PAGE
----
• - Identify which specific backend systems are being used. This knowledge can be combined with catalogs of known vulnerabilities (e.g. from the Cybersecurity and Infrastructure Security Agency) to exploit those systems, perhaps with specifically crafted malicious payloads.

  • - Identify new APIs – sources of data – that can then be probed directly. For example, you might see a fragment of data that suggests the existence of another API for shipping partners; perhaps that API relies on “security through obscurity” but can be queried directly to reveal preferred shipping rates and other confidential information?

  • - Identify new values that should not be exposed but are not in fact protected. For example, if product identifiers are sequential, then sending sequences of product IDs might reveal products that are not yet released and allow competitors to get a head start.


In some cases, I realized that information which might not be regarded as sensitive on its own became more concerning when collected in bulk. Think of item stock levels, used to present availability indicators in stores. Users can benefit from learning whether an item would be present when they go to the store to pick up their item, or how long it might take to get delivered to them. But when we accumulate many availability data points for a product over time, we can learn about its sales cycle, its replenishment frequency, and other telling metrics about the business.


Takeaways


While it’s intriguing to embark on such a “fishing expedition” and see what can be learned with a bit of scripting, I think the important lessons here are for the developers of backend systems, in particular ones that need to support front-end development.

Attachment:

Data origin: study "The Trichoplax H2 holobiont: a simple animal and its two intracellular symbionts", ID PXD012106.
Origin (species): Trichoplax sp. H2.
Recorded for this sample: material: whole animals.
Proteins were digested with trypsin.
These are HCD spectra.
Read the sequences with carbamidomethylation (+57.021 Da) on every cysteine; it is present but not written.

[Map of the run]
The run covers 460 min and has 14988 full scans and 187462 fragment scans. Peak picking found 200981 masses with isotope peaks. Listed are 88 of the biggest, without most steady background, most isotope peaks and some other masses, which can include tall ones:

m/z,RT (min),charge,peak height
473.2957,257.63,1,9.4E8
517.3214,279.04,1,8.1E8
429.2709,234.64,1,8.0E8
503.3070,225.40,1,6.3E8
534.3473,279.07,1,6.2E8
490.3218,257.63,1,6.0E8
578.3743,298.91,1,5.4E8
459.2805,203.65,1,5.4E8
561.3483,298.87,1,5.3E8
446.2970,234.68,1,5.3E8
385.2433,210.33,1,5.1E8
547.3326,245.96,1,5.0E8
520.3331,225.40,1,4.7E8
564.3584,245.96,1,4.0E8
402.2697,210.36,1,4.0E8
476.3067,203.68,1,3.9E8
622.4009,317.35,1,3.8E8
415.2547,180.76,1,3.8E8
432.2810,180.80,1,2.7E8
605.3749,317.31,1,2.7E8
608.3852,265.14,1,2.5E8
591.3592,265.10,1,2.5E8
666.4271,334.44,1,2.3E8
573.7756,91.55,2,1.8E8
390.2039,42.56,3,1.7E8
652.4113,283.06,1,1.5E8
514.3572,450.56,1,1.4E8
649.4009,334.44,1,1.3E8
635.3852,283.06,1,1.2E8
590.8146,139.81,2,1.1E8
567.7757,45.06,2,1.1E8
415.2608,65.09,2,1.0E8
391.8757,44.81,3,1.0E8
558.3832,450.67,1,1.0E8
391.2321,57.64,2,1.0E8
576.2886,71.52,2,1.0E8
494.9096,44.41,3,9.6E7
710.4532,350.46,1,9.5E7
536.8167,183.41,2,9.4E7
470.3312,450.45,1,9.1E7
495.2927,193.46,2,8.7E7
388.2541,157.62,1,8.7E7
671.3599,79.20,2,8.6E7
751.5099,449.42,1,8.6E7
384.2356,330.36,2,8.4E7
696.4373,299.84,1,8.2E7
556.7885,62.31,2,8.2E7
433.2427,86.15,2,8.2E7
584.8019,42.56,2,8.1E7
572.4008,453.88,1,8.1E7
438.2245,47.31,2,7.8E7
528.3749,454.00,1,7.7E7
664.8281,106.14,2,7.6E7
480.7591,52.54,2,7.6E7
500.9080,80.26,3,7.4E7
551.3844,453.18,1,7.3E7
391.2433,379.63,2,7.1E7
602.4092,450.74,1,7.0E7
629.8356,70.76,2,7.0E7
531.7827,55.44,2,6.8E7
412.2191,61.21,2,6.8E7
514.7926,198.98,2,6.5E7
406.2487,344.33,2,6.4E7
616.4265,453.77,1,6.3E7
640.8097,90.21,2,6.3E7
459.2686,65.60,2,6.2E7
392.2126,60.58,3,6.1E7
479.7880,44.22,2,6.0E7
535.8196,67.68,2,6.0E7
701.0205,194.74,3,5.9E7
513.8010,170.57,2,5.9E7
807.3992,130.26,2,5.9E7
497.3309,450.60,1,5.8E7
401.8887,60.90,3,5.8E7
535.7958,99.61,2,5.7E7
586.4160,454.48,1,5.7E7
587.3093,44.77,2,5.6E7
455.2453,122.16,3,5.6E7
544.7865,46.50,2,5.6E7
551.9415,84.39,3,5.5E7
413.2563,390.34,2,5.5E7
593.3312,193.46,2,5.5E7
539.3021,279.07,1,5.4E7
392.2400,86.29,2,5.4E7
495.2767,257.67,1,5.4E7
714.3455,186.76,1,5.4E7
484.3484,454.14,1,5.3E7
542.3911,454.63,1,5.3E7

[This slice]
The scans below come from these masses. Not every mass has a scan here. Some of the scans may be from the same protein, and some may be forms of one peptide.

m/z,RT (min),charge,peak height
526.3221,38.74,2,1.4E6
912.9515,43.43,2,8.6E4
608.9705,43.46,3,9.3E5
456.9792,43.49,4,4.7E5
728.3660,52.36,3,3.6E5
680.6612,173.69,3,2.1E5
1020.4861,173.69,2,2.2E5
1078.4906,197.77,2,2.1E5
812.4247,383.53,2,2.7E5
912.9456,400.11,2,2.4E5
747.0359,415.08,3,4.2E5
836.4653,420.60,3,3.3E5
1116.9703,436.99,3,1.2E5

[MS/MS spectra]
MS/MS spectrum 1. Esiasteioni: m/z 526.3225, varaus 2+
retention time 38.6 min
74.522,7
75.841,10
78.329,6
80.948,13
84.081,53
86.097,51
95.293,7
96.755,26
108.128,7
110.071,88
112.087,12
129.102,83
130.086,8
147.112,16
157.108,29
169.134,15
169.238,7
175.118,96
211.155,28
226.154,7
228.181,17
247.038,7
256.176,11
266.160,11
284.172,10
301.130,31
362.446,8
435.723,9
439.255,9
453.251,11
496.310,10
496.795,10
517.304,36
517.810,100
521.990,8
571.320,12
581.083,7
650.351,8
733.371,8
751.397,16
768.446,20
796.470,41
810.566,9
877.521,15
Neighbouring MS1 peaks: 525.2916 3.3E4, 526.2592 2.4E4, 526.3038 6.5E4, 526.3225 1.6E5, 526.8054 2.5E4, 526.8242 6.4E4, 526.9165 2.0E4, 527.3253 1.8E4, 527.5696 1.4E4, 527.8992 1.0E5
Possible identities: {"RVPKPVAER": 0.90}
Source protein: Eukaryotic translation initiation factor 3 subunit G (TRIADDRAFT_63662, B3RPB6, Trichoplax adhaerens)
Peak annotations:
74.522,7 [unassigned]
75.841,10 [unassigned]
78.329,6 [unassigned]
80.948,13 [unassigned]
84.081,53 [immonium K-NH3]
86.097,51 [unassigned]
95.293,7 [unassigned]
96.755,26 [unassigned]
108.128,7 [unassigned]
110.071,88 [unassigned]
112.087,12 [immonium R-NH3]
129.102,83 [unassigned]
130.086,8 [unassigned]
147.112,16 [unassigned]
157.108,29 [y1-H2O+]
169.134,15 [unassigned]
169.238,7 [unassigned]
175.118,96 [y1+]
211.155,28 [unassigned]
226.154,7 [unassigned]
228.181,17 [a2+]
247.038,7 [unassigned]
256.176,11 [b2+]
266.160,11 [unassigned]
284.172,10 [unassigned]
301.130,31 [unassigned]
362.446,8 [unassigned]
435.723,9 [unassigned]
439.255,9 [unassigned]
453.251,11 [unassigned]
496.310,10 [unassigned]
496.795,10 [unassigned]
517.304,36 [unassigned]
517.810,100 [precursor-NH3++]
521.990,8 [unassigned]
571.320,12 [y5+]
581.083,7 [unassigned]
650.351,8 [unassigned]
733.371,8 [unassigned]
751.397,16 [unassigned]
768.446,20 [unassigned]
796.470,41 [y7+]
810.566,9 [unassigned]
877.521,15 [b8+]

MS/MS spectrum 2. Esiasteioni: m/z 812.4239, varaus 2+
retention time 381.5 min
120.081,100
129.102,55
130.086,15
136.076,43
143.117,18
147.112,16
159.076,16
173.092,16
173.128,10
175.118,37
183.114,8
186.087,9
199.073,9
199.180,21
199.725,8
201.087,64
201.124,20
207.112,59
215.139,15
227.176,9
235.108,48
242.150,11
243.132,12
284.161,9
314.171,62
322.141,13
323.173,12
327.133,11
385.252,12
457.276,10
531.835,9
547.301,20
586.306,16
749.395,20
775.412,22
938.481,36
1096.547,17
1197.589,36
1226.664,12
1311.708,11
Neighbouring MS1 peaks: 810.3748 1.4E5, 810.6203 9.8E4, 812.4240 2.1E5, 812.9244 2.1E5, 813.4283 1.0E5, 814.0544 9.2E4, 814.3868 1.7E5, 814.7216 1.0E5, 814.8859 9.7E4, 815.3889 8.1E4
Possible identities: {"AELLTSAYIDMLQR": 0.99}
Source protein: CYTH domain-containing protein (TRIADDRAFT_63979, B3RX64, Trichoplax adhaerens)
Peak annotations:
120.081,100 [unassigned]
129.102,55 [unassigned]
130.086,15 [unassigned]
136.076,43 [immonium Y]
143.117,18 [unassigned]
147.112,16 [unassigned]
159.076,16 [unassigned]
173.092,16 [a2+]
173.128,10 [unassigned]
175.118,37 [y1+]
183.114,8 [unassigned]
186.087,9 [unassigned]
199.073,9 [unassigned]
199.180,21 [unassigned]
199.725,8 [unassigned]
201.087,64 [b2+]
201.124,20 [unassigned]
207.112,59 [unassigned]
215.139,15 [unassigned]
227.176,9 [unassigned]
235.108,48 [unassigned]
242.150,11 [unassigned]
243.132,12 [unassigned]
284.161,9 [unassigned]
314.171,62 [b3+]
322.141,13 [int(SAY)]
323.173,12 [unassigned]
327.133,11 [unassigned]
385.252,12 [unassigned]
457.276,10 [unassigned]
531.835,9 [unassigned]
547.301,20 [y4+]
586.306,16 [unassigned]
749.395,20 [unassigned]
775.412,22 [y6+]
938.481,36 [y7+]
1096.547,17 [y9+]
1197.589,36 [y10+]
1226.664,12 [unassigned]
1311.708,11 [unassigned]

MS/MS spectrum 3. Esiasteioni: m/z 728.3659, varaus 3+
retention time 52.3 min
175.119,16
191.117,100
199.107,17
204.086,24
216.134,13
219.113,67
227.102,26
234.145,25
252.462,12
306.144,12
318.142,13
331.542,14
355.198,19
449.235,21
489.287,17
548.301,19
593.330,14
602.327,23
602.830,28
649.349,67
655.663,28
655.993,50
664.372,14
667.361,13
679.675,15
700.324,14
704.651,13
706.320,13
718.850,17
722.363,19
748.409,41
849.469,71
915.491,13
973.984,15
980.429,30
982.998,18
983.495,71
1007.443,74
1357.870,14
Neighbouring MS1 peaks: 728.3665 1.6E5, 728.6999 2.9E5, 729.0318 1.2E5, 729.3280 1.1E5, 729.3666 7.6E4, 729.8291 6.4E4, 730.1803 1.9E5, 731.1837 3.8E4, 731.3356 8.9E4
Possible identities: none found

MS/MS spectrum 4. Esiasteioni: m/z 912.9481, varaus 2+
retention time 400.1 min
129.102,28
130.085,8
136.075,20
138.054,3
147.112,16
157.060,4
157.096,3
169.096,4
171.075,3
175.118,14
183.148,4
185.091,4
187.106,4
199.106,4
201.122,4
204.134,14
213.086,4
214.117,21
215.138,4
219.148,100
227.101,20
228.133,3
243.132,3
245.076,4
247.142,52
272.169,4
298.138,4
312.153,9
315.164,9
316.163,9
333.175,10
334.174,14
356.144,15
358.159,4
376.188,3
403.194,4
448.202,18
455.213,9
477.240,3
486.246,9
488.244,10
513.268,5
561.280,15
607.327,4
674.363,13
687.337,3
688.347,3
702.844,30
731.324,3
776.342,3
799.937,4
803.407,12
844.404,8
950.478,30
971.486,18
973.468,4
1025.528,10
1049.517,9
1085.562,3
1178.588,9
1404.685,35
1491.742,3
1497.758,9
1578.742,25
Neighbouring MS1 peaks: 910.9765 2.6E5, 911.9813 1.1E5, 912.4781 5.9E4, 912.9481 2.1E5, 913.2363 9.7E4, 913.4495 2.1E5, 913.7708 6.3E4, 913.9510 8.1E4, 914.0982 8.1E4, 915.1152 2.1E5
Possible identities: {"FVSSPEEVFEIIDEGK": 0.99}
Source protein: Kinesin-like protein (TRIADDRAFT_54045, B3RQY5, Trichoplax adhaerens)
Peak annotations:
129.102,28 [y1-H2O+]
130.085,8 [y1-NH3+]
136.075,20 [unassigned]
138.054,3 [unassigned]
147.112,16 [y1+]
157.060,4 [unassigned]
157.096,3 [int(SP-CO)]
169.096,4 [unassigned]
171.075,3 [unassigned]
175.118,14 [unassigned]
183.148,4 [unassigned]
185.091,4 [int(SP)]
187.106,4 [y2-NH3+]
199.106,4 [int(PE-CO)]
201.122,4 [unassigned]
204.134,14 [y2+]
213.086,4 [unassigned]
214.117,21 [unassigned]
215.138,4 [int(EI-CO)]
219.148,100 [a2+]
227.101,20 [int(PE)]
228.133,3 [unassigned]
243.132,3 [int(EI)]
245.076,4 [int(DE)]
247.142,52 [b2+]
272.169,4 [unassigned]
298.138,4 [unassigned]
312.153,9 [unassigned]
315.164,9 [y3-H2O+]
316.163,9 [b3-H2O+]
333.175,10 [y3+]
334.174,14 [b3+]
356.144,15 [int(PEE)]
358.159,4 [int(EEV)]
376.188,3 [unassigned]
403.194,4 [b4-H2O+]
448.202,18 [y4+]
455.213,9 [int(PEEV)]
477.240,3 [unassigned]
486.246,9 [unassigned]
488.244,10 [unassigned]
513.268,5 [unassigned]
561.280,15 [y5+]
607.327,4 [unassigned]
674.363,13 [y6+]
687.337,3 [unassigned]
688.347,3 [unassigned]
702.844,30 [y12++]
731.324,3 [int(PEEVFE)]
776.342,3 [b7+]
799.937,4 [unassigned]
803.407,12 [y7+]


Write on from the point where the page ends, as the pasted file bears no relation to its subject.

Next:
It seems very natural for developers to repurpose internal APIs when the UI needs data, reusing previous investments rather than building new APIs from scratch. Reuse of what’s readily available is a pillar of software development, whether it’s building on existing open-source software or extending existing APIs. And it seems equally natural to assume that, since the same company is building the front end and the APIs behind it, that these APIs are private and therefore… protected?


But the true boundary of these APIs is, at best, the corporate network: once they are exposed to the public internet, as they must be if they’re to serve public web pages, anyone can discover and access them, just as I did, for good purposes or otherwise.


Such APIs are, in fact, public APIs. Their purpose might be private – so, e.g., they need not be managed carefully like APIs meant for external consumption and integration need to be – but their security model must be appropriate for a public API. A good way to think about them is as products, intended for external consumption, and even if the expected mode of consumption is via a browser, like any consumer product the “manufacturer” must consider unexpected usage.


A productized API benefits from several important elements. This has been described elsewhere at great length (just Google it), but here I want just to highlight a couple of important points.


Formalize the API specification – the resources, methods, request data and response data, and don’t forget the responses when errors happen. Just declaring the fields and types of data that can pass between systems will trigger a sanity check for the teams responsible for producing and consuming the API, which already helps catch problems.


Really think about the data being exposed, individually as well as in bulk. For example, consider an online retail site that sends real-time item availability to its web UI, even if that UI may only render a simplistic view (available or not) to the consumer. Wouldn’t it be better to send only the information the UI needs, perhaps an enum with a couple of options, and expand that only if and when the needs change?


Meanwhile, for anyone needing to discover data from web APIs, explicit or implicit – happy hunting!